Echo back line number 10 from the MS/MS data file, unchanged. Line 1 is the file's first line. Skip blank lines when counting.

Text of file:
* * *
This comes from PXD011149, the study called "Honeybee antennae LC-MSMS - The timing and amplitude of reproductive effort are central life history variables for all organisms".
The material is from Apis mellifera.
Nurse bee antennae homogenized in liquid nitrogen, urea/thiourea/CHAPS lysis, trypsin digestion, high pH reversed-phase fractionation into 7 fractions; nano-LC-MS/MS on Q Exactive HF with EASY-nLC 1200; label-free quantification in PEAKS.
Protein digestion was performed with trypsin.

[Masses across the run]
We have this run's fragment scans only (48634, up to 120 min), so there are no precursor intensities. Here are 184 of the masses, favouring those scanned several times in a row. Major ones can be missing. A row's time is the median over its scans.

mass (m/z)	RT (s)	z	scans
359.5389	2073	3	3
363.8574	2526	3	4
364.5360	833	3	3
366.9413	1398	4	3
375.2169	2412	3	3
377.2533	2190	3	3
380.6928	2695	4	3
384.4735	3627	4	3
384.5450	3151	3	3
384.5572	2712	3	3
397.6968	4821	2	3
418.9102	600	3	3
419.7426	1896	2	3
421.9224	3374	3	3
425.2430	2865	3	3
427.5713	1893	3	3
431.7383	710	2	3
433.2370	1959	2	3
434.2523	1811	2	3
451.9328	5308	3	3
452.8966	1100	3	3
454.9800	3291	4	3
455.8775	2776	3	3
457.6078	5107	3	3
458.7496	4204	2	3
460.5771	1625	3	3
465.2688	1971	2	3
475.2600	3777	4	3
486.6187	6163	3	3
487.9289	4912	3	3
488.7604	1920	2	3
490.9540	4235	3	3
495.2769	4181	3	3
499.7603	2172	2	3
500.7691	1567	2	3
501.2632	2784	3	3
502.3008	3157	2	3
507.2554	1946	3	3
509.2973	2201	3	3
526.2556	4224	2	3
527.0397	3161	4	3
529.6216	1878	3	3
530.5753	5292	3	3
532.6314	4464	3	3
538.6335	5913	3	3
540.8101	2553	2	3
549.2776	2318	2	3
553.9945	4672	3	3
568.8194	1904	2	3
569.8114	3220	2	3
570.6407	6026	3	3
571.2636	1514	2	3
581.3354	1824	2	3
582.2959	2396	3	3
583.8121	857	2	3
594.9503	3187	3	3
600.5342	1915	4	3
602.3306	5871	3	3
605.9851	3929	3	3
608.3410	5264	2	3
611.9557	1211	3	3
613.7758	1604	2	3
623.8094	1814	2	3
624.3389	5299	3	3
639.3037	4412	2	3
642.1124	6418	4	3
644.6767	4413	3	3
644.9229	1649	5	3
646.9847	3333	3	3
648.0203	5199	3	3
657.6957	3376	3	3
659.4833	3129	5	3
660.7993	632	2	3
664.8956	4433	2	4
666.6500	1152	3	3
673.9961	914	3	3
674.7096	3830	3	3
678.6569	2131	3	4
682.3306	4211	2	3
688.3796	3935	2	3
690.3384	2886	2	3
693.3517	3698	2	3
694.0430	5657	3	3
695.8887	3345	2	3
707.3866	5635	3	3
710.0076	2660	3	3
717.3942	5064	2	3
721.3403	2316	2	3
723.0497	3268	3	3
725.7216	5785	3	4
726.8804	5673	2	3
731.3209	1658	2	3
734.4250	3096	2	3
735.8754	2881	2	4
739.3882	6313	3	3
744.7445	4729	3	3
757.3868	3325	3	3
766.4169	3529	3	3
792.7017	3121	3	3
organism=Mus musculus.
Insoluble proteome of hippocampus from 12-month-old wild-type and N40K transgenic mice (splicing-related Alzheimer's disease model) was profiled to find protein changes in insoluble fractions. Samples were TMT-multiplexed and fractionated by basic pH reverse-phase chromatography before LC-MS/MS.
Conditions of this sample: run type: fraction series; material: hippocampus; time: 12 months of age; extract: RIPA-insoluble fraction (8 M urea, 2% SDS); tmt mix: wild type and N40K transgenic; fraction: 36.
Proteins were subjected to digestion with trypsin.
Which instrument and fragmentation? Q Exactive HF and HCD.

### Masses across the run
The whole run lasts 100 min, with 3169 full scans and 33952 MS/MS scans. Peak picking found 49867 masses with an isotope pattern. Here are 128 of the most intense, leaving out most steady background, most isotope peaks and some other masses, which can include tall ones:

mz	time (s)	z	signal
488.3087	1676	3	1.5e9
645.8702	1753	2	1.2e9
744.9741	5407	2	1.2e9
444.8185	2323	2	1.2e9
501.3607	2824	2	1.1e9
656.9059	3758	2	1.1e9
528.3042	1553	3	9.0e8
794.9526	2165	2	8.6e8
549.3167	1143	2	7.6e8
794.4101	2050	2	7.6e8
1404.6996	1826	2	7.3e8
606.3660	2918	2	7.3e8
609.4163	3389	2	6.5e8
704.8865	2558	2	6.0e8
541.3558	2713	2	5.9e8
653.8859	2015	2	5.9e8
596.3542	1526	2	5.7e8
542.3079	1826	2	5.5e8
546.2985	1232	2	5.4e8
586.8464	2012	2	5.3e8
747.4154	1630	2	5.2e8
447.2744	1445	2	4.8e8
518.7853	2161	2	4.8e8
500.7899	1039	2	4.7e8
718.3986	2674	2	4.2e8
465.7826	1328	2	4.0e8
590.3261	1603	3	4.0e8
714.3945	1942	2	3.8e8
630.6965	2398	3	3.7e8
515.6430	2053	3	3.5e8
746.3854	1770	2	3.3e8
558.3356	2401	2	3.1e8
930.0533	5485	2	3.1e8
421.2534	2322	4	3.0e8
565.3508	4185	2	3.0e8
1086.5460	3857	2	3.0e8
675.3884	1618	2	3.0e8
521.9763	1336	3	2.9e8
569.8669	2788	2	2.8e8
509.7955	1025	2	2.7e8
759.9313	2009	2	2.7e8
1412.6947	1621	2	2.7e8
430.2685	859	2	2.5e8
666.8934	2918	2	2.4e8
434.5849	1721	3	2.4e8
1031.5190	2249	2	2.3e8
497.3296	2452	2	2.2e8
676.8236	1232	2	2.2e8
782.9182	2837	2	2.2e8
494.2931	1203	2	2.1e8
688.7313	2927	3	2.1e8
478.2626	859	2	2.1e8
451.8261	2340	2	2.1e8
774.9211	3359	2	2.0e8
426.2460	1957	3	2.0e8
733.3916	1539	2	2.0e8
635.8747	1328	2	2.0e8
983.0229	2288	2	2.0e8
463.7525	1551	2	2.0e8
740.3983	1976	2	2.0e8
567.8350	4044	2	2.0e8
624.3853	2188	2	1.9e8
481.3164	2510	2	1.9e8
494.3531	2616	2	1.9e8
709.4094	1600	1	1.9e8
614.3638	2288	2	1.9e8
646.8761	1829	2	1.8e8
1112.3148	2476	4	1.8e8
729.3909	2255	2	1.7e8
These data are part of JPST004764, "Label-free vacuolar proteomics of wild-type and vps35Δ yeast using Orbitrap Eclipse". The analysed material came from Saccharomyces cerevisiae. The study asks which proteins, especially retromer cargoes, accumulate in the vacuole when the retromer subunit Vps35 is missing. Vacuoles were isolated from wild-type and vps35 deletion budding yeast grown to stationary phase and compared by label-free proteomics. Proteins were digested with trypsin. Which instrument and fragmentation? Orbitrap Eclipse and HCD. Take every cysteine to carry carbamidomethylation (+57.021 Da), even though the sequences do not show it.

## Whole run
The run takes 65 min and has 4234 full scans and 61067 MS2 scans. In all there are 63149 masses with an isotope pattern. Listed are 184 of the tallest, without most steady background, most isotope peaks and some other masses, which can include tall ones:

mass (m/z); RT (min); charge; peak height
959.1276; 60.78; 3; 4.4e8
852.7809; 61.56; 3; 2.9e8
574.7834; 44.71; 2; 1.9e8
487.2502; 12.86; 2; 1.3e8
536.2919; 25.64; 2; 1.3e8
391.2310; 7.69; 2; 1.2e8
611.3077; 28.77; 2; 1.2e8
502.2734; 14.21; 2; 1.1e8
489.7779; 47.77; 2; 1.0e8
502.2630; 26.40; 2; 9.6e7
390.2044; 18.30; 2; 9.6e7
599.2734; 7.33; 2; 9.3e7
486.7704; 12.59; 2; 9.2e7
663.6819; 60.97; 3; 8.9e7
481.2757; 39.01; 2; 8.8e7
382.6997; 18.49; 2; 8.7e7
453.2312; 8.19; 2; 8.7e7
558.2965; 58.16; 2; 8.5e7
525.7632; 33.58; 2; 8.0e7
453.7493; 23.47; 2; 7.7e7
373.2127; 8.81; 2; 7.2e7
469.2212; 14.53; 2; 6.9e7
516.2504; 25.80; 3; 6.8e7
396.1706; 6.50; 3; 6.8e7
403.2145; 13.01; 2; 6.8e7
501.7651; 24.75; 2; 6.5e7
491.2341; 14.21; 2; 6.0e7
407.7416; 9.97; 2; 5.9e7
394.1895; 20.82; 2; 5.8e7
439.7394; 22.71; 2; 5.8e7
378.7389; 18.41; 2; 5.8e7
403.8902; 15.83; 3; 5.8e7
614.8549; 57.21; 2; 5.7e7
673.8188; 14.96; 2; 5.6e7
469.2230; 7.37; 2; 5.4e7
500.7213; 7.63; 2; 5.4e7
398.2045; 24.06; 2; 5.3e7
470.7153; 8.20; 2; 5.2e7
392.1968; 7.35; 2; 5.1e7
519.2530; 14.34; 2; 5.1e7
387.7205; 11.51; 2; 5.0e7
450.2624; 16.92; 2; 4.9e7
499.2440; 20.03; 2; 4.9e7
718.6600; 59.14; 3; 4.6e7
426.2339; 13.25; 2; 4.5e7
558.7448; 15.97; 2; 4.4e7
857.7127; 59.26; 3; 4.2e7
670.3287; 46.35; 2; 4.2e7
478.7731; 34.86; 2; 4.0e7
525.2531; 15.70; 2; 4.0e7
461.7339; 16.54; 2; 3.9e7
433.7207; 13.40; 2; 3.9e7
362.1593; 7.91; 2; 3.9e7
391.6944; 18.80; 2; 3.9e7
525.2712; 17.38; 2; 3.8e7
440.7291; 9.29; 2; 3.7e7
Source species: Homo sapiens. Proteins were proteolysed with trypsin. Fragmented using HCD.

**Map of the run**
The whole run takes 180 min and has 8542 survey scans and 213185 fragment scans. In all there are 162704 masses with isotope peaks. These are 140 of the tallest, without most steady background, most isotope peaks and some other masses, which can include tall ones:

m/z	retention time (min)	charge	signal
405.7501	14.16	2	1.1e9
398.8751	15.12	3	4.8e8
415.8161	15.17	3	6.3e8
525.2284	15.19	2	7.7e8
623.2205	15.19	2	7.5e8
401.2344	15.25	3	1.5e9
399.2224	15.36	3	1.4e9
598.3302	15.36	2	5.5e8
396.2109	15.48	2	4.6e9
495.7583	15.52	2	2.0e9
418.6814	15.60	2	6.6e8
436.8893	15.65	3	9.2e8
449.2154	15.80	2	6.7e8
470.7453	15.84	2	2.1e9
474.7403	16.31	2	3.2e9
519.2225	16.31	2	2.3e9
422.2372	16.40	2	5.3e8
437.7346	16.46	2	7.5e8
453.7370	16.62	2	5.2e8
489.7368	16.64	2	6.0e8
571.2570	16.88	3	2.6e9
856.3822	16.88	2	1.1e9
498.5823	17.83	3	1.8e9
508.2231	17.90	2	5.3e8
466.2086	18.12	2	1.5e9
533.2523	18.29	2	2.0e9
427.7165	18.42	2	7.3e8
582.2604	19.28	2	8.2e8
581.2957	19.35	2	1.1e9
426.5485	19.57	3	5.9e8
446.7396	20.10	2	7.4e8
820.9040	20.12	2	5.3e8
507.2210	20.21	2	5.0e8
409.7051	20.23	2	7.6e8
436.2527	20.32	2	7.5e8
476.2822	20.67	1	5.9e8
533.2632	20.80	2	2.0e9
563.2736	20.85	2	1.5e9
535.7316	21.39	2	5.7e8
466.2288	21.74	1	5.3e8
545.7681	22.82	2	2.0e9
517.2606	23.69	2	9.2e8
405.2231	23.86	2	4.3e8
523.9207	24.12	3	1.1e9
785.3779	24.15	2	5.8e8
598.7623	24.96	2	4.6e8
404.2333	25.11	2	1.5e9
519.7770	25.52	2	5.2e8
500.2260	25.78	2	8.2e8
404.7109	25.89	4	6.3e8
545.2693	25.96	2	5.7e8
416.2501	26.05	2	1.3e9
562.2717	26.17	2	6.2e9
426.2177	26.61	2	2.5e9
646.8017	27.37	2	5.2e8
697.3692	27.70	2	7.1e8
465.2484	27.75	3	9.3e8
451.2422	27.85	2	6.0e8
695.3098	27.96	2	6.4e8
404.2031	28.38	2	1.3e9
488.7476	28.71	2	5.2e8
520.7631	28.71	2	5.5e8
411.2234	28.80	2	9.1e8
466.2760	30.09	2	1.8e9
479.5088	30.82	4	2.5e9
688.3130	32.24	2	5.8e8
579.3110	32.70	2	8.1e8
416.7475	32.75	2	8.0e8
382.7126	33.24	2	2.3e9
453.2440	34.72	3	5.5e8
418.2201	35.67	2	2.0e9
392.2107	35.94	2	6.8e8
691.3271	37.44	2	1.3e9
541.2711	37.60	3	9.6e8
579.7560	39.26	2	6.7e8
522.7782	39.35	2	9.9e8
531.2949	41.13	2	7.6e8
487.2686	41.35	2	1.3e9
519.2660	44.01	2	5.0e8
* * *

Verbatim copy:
364.5360	833	3	3